How badly do you want to use those eggs? They might be perfectly safe to use. The bloom can keep bacteria out of them for a long time. Hens will hide a nest, lay eggs in it for a couple of weeks or more, and then incubate them for three weeks without them going bad. Some birds like turkeys incubate five weeks after laying a clutch.

If any have gone bad you can probably smell them through the porous shell. You'd certainly want to crack them in a separate bowl before you used them. if they don't smell you can cook them and feed them to your chickens if you don't want to eat them.

The float test will give you an idea of how old they are, not if they are any good or not. An egg loses moisture through that porous shell as it ages. That's what causes the air cell to grow, air replaces that moisture. When fresh, it sinks to the bottom in a bowl of water. After it has lost some moisture it will stand up on the bottom of that bowl of water, the air cell end on top. If it has lost enough moisture it will float to the top.

I'll repeat, the float test does not tell you if they are good or bad, just gives you an idea of how old they are. If they are bad you should be able to smell them through the porous shell.

When I find something like that I don't eat them myself and sure don't give or sell them to anyone else. I just don't need them that badly, I have plenty anyway. But chickens love cooked eggs.
I probably woudln't use them either, more just impressed that there was this many that we never noticed. With leaving them in there I was thinking that she might be trying to hatch them? If so I figured it probably wouldn't hurt to let her go through with it. In fairness, I don't really know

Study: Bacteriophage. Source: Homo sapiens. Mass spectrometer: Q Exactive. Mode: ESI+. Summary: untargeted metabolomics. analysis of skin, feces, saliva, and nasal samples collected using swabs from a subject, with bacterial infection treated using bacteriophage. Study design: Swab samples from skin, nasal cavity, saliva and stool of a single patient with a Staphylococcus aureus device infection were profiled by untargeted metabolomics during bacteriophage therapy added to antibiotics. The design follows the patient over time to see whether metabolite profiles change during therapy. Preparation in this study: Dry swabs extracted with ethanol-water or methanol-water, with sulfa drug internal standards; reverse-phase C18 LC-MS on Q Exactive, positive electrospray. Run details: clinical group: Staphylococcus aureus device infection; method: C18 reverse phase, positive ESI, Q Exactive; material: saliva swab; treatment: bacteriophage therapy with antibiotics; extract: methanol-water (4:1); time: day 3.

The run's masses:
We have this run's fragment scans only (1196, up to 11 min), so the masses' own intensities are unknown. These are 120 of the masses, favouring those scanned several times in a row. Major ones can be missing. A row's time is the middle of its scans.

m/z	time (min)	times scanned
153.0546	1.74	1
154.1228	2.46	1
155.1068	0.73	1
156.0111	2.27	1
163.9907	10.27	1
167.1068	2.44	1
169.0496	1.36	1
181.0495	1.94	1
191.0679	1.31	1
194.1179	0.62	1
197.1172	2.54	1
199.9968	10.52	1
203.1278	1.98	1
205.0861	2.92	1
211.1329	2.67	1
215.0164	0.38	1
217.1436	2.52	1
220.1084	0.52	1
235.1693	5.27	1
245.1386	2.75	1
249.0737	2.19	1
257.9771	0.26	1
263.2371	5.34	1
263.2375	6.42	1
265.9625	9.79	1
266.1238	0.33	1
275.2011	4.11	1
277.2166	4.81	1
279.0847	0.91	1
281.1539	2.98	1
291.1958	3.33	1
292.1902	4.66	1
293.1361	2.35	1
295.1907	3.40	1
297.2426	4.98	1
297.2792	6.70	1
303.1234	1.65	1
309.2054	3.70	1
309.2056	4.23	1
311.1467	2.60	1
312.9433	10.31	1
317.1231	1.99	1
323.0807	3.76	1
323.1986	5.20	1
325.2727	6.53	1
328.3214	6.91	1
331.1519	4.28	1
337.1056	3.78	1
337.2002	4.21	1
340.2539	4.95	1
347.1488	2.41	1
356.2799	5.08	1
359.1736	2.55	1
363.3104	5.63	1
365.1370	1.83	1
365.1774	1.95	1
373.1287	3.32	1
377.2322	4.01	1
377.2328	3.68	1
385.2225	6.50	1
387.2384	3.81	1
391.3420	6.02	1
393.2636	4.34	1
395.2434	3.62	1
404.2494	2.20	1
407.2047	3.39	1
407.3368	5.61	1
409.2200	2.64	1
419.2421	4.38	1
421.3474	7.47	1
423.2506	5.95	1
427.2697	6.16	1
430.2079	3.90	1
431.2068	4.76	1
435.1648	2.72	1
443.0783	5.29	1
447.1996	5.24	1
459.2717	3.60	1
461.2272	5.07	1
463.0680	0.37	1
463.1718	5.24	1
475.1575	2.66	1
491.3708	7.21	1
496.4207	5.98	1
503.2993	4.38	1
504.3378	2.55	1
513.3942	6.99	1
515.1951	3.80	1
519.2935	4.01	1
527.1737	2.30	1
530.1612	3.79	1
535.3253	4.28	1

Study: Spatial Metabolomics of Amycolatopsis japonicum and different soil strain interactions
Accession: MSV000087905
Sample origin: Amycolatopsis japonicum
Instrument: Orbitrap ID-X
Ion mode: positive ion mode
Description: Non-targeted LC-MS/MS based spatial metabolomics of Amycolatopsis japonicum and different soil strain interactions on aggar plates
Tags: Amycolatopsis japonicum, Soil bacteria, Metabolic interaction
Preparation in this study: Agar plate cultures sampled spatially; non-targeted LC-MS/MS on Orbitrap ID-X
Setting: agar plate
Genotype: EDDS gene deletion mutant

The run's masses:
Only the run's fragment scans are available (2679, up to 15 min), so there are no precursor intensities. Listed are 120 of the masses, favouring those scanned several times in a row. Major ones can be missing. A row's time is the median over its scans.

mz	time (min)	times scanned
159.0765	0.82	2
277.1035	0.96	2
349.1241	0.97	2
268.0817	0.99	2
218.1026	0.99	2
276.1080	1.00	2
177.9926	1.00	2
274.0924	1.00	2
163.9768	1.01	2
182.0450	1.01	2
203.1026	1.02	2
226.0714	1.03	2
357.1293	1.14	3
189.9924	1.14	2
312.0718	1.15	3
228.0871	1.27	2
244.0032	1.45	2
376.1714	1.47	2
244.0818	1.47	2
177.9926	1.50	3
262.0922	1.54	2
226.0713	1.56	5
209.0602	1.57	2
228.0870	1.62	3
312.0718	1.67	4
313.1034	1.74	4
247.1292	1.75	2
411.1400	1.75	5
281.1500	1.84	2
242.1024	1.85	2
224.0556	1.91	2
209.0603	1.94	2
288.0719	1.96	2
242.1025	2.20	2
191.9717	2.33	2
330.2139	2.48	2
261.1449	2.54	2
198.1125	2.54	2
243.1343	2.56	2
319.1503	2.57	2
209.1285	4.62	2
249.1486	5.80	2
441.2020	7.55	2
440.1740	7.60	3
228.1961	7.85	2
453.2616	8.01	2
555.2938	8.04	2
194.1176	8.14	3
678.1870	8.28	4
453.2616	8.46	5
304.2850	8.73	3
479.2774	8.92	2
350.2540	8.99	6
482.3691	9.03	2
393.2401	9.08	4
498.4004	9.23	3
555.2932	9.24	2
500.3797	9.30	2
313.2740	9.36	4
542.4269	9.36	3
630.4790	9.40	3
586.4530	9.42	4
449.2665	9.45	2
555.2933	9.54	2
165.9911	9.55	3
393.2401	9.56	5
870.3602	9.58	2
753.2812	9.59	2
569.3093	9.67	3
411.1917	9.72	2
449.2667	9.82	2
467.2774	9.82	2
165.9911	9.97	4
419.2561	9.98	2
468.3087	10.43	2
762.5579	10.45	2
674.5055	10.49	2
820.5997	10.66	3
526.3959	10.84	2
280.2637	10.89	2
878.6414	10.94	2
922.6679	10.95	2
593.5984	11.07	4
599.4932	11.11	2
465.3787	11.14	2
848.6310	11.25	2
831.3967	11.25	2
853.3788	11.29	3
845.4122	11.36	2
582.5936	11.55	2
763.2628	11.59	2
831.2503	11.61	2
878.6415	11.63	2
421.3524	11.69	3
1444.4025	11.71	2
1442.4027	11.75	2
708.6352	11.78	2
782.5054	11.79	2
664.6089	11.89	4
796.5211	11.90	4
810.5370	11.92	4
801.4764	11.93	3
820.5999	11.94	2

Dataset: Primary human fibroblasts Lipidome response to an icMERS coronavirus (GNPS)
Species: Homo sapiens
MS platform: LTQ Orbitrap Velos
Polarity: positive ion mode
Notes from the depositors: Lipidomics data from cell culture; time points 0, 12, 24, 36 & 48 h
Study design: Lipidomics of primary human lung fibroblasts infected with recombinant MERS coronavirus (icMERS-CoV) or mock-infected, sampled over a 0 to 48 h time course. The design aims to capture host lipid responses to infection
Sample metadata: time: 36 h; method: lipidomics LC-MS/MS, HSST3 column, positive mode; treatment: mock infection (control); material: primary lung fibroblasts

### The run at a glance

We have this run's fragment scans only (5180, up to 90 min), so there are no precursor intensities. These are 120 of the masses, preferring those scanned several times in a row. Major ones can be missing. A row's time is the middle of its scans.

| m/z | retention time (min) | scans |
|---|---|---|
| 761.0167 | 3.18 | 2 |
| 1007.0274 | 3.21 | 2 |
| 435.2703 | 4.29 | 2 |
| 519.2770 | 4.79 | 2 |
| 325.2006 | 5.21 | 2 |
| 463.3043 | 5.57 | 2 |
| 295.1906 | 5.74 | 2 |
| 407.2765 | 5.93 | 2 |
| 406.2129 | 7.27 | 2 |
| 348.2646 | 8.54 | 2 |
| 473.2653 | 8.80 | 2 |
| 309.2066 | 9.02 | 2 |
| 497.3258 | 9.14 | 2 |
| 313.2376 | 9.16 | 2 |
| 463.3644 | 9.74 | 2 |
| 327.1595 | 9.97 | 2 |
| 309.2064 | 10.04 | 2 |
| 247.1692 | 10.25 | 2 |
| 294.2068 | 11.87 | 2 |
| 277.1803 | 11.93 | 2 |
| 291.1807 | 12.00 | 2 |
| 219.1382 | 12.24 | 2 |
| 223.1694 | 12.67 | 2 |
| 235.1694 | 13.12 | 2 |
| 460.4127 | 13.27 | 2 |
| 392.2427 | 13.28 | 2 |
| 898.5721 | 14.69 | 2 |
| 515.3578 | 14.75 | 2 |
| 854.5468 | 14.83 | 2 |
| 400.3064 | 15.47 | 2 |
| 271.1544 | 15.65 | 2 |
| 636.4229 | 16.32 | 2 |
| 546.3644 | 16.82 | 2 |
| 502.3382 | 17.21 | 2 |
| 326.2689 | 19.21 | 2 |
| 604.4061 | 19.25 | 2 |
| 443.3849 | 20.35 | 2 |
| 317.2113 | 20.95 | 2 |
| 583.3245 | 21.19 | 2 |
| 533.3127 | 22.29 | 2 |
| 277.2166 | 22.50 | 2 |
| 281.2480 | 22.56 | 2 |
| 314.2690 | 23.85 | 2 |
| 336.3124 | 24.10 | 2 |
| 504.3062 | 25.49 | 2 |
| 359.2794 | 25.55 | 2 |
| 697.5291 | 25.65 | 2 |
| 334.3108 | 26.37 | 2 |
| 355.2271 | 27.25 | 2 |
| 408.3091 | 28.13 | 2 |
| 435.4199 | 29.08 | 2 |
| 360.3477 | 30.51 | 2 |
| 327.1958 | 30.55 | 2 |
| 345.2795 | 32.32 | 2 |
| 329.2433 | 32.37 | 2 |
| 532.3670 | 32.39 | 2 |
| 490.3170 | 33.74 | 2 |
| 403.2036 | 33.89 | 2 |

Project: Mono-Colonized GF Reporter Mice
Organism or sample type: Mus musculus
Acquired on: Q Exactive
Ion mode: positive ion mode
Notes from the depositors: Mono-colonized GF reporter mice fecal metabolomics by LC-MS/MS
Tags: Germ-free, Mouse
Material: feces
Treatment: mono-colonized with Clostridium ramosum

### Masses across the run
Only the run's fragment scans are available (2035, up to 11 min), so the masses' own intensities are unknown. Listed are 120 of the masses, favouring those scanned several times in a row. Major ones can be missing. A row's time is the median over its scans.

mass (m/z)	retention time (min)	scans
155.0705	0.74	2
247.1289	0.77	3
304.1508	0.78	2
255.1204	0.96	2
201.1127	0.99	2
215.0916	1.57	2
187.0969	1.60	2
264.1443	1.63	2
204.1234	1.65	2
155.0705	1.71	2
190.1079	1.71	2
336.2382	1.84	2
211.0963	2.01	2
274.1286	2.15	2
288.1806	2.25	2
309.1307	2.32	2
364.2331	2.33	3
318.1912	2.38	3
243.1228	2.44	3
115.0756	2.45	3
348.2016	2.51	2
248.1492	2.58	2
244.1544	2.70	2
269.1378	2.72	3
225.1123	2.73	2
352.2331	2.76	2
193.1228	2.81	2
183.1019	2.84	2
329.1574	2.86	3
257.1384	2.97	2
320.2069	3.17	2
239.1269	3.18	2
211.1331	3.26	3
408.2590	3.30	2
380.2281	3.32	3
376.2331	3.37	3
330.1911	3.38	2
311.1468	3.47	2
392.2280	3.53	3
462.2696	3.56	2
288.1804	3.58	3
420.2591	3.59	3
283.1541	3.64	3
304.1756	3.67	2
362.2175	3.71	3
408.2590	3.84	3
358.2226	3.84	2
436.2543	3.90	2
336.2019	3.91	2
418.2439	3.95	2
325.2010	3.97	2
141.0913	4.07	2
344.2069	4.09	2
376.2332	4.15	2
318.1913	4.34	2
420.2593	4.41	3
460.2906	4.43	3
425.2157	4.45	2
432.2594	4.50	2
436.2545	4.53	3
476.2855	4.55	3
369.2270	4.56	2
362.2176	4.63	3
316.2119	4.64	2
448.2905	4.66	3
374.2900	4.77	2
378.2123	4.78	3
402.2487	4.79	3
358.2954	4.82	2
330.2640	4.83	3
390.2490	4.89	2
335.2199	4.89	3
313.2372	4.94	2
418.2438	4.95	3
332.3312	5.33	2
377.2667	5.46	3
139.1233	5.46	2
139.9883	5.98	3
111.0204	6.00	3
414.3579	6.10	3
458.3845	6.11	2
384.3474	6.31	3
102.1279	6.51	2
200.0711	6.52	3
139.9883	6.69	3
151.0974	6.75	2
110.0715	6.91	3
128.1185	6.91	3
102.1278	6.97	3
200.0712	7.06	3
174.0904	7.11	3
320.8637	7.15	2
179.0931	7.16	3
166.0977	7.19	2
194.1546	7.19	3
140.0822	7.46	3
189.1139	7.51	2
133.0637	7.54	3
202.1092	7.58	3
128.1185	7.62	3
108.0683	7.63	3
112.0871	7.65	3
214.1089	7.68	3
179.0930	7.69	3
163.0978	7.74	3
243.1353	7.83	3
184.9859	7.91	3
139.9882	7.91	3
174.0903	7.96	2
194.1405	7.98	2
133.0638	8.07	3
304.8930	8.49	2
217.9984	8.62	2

rosemarythyme

Scarborough Fair
Premium Feather Member
Jul 3, 2016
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WA, Pac NW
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I probably woudln't use them either, more just impressed that there was this many that we never noticed. With leaving them in there I was thinking that she might be trying to hatch them? If so I figured it probably wouldn't hurt to let her go through with it. In fairness, I don't really know

Do you want her to hatch? Any clue how long she might've been sitting on these (if at all... if you see all your birds each night in the coop, no one's been sitting on them) If it's possible someone's been sitting overnight for a few nights, I would try candling them to see if there's any development.
 

aart

Chicken Juggler!
Premium Feather Member
8 Years
Nov 27, 2012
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With leaving them in there I was thinking that she might be trying to hatch them?
What else would she do with them, bring them to your house for you to eat? :gig
She, and maybe other birds, just found a place they like to lay better than your coop nests.

You can break that habit if you want.
Free range birds sometimes need to be 'trained'(or re-trained) to lay in the coop nests, especially new layers. Leaving them locked in the coop/run for a week or so can help 'home' them to lay in the coop nests. Fake eggs/golf balls in the nests can help 'show' them were to lay. They can be confined to coop and maybe run 24/7 for a few days to a week, provided you have adequate space and ventilation, or confine them at least until mid to late afternoon. You help them create a new habit and they will usually stick with it. ..at least for a good while, then repeat as necessary.